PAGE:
In Iceland, testing drones that could be the future of Mars exploration


On February 18, 2021, if Everything Goes To Plan, NASA’s Perseverance Rover Will Land On Mars. While it is striking around, looking for signs of past habitat, Ingenuity — a small, experimental solar-powered helicopter stopping a ride on its underside — demonstrates the possibility of flying into another world for the first time. Will try to do. We will be looking at the future of exploration on the red planet.

Back here on Earth, others are already looking beyond Ingenuity. The next-generation NASA-funded Mars mission concept, the Rover-Aerial Vehicle Exploration Network or RAVN, is to be placed in the Gantlet through its paints like no other. The project will pair an autonomous rover with specialized drones and be sent to a 32-square-mile lava field in Iceland as a test run for the future on Mars.

Interplanetary rovers are technological marvels, but they cling to the ground. Drones, in one form or another, are the next evolutionary step, and they will be used for more than just reconnaissance. With the scoop and drill, eventually they “won’t go anywhere, and can bring some back,” says Christopher Hamilton, a planetary scientist at the University of Arizona and researcher at Raven.

Hamilton launching drone in Iceland. Courtesy Christopher Hamilton / University of Arizona

Impact drones have no ill effects on science right now. During the massive eruption of Hawaii’s Kilaue volcano in 2018, the government authorized the largest peaceful deployment of drones in American history. Led by longtime drone advocate Angie Diefenbach, a geologist at the Cascades Volcanic Observatory of the US Geological Survey, she was filmed close to the lava fountains, tracking the slit progress of molten rock, and even people Helped to move out of their homes in the dead of night.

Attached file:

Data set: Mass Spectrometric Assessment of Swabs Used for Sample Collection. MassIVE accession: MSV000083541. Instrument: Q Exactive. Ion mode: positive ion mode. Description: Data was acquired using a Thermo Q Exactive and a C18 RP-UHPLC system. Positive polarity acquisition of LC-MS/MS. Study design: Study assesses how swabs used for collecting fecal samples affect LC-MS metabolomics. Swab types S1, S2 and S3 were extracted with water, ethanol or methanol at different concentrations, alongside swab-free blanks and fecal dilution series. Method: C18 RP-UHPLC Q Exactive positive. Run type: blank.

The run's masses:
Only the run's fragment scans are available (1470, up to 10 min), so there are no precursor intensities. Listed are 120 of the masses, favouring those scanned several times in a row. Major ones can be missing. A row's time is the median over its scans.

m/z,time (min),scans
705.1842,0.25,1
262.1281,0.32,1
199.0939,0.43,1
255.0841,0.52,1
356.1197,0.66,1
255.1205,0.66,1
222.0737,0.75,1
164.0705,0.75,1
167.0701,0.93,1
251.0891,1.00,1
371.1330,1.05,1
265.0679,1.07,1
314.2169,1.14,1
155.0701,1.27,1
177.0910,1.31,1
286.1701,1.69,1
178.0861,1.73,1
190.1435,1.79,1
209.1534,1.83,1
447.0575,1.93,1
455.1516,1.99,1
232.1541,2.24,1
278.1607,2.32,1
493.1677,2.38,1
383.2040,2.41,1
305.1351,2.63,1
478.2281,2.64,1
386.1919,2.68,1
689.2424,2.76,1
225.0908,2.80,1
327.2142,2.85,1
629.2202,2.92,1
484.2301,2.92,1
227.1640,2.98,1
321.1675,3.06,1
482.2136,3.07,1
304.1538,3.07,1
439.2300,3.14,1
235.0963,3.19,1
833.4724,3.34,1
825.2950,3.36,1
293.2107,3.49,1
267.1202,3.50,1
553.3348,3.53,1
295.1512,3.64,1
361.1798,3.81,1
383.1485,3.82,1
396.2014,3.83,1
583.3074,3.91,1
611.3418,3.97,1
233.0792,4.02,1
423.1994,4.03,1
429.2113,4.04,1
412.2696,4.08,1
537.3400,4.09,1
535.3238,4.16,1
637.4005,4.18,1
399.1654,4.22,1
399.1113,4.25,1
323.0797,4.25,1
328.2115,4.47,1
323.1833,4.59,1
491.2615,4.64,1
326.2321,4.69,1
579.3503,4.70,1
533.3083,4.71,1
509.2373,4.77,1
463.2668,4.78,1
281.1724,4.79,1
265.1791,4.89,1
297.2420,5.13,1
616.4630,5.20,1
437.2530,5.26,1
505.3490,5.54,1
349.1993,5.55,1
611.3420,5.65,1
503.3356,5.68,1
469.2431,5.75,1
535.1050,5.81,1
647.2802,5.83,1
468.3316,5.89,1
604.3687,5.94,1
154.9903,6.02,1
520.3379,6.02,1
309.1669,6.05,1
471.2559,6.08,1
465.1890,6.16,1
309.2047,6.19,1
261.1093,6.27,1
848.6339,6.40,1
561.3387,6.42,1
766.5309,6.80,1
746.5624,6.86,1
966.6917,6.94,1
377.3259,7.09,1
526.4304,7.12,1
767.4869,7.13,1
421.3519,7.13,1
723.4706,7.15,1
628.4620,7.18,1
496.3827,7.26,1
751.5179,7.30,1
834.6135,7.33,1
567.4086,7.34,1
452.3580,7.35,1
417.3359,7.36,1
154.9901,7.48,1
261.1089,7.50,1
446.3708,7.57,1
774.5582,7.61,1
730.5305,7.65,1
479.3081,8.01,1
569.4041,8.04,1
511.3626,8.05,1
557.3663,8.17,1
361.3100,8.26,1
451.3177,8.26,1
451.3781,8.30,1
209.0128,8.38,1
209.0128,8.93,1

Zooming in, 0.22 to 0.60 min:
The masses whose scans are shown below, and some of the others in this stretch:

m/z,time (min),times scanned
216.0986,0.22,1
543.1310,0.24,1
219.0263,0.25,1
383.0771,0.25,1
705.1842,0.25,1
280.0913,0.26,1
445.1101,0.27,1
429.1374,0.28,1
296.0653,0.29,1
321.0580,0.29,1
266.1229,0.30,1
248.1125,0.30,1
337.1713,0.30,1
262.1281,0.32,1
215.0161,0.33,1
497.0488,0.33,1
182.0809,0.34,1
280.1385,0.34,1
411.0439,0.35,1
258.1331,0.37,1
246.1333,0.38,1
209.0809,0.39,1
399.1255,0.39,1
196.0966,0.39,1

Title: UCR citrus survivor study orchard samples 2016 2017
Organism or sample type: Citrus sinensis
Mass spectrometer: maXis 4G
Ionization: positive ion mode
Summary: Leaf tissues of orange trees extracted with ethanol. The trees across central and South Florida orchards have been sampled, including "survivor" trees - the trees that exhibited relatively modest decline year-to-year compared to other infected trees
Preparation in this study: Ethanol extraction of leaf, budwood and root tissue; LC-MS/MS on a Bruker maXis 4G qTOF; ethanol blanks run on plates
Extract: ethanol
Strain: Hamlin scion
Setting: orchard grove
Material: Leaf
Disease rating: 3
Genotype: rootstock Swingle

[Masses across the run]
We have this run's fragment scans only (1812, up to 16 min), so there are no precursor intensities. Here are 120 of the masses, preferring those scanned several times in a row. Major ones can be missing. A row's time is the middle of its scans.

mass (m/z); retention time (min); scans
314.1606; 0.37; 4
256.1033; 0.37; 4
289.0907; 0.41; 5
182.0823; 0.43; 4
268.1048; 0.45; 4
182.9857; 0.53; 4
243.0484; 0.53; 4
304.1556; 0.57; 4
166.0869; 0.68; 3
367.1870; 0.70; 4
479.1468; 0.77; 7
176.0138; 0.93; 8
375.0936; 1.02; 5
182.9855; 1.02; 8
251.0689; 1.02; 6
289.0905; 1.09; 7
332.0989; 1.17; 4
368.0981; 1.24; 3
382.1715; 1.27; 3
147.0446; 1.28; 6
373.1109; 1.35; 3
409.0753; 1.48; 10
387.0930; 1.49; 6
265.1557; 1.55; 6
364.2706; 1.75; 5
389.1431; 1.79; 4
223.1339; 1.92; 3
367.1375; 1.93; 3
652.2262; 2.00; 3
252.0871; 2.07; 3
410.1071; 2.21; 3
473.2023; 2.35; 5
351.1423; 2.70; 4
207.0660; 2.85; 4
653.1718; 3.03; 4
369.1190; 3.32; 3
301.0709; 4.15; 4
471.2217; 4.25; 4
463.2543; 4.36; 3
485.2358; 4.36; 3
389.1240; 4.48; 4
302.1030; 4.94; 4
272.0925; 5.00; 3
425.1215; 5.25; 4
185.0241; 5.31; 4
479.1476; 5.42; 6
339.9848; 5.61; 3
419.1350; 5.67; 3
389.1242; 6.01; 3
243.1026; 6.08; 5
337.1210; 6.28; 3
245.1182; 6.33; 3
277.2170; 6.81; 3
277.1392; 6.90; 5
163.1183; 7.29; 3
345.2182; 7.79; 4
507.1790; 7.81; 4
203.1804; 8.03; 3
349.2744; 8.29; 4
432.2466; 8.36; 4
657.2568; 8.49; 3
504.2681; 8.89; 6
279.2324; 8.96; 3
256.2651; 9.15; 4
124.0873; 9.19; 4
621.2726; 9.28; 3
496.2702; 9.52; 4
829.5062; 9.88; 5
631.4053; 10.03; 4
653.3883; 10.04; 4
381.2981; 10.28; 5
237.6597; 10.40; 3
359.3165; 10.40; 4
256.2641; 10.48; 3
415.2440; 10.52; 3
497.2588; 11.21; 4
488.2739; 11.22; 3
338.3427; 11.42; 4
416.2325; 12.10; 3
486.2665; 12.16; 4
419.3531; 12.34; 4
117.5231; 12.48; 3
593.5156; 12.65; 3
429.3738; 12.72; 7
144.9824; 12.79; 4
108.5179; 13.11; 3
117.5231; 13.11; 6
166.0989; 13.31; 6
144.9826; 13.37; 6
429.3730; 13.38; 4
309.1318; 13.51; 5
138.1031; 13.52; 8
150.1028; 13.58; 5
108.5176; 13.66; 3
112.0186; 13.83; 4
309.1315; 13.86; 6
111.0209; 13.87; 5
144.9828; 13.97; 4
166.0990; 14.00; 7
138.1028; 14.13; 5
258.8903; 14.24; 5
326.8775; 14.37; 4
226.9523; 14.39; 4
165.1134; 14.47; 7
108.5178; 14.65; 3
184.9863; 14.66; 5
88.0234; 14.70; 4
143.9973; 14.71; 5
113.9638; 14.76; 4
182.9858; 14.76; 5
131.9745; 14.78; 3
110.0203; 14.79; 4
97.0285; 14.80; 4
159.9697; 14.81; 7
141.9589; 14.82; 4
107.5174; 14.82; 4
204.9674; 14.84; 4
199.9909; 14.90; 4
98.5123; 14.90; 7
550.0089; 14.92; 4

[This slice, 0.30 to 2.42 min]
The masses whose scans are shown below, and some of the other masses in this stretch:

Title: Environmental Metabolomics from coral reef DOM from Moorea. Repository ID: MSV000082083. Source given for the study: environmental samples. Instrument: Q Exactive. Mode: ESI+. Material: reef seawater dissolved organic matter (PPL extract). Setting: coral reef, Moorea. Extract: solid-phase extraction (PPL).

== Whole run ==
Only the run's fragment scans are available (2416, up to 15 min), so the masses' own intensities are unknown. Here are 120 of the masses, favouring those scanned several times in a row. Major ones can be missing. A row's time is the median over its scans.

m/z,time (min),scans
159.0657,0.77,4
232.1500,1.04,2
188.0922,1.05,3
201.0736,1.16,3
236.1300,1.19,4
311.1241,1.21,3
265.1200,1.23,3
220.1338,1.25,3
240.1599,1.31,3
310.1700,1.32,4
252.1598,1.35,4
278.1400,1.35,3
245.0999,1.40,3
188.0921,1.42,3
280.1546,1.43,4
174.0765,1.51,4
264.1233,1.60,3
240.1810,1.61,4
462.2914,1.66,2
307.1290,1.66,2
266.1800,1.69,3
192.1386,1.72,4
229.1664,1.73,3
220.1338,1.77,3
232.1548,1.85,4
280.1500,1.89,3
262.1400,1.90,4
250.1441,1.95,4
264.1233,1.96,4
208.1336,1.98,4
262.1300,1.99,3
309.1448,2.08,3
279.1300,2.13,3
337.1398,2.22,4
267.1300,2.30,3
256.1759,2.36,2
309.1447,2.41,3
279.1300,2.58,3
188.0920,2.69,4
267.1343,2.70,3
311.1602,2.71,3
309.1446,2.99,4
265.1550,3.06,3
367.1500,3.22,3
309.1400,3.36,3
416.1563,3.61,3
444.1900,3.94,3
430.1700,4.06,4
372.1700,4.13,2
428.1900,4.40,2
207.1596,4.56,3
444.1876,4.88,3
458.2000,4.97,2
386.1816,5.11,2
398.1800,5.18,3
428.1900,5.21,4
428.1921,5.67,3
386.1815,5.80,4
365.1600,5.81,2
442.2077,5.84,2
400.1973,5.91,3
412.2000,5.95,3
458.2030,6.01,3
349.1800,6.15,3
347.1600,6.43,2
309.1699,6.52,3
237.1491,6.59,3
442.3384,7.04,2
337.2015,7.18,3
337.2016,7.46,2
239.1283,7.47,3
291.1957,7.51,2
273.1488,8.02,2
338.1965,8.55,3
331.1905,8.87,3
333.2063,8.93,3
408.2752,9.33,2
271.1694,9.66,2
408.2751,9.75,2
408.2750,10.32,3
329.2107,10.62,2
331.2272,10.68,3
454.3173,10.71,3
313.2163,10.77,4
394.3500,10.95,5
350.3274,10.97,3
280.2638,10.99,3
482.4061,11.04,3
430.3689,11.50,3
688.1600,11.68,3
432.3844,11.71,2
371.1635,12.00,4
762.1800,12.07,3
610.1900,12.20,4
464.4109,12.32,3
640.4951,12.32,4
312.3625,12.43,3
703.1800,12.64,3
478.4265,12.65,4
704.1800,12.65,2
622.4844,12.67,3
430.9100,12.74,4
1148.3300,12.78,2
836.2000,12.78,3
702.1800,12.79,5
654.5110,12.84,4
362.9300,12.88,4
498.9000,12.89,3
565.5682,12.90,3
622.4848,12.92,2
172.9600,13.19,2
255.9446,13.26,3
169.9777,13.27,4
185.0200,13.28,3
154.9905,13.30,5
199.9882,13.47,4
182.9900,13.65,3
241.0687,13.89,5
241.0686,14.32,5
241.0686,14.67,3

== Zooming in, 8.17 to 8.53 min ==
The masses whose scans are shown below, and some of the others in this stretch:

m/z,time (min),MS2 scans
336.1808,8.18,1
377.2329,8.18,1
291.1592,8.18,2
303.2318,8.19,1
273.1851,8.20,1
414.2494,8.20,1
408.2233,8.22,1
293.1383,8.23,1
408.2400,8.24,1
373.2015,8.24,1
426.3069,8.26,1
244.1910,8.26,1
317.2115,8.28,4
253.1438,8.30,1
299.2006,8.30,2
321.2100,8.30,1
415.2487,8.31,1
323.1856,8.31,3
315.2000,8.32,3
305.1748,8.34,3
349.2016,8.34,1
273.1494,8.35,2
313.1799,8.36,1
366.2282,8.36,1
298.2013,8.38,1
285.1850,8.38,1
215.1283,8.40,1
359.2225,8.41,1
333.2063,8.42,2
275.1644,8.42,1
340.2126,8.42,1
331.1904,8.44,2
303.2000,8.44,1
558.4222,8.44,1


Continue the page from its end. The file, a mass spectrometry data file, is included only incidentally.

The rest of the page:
Today, the US Geological Survey has a dedicated drone program, catching up with universities around the world who are using them to reach inaccessible or dangerous locations for scientific research. “This is the age of the drone,” Deffenbach says. “We’re going to do so many cool things.”

Not so long ago, the most advanced drones were “all in the hands of the military,” says Gordon Owinski, planetary scientist at the University of Western Ontario and a member of the Raven team. Now you can buy very capable people online or at your local computer store. They say that the drone said how we are doing fieldwork on Earth. And I think it is definitely going to do the same for other planets. “

The drones will be able to provide powerful, unprecedented views of the Martian landscape, as they do in Iceland.
The drones will be able to provide powerful, unprecedented views of the Martian landscape, as they do in Iceland. Courtesy Christopher Hamilton / University of Arizona

Scientists are very good at getting pilots off drones here, but flying to Mars is difficult. Air density is a fraction of the Earth, so any mechanical aviators would need to push it further to achieve any aviation – hence Ingenuity’s test run. While engineers at NASA’s Jet Propulsion Laboratory struggled with this challenge in 2014, the Bararbanga volcano system in Iceland exploded. Between August 2014 and February 2015, it dispersed enough lava to easily melt Manhattan, making it Iceland’s largest eruption in 230 years.

The lava flow, as it baked the ice and water lying beneath, developed a hydrothermal system with hot springs that became home to many internal microbes. By 2021, things had calmed down, but the remains of those bastions of life still exist, creating an environment similar to that of researchers to be able to identify on Mars. To the tune of $ 3.1 million, NASA agreed with Hamilton that it would be a great place to test the next generation of automated Mars explorers, and RAVEN was born.

RAVEN has two components. The first is a rover. Courtesy of the Canadian Space Agency, it is comparable to curiosity in capacity and design. It can be remotely operated by humans, (there will be a delay of several minutes between commands and action on Mars) but is also capable of navigating the land on its own.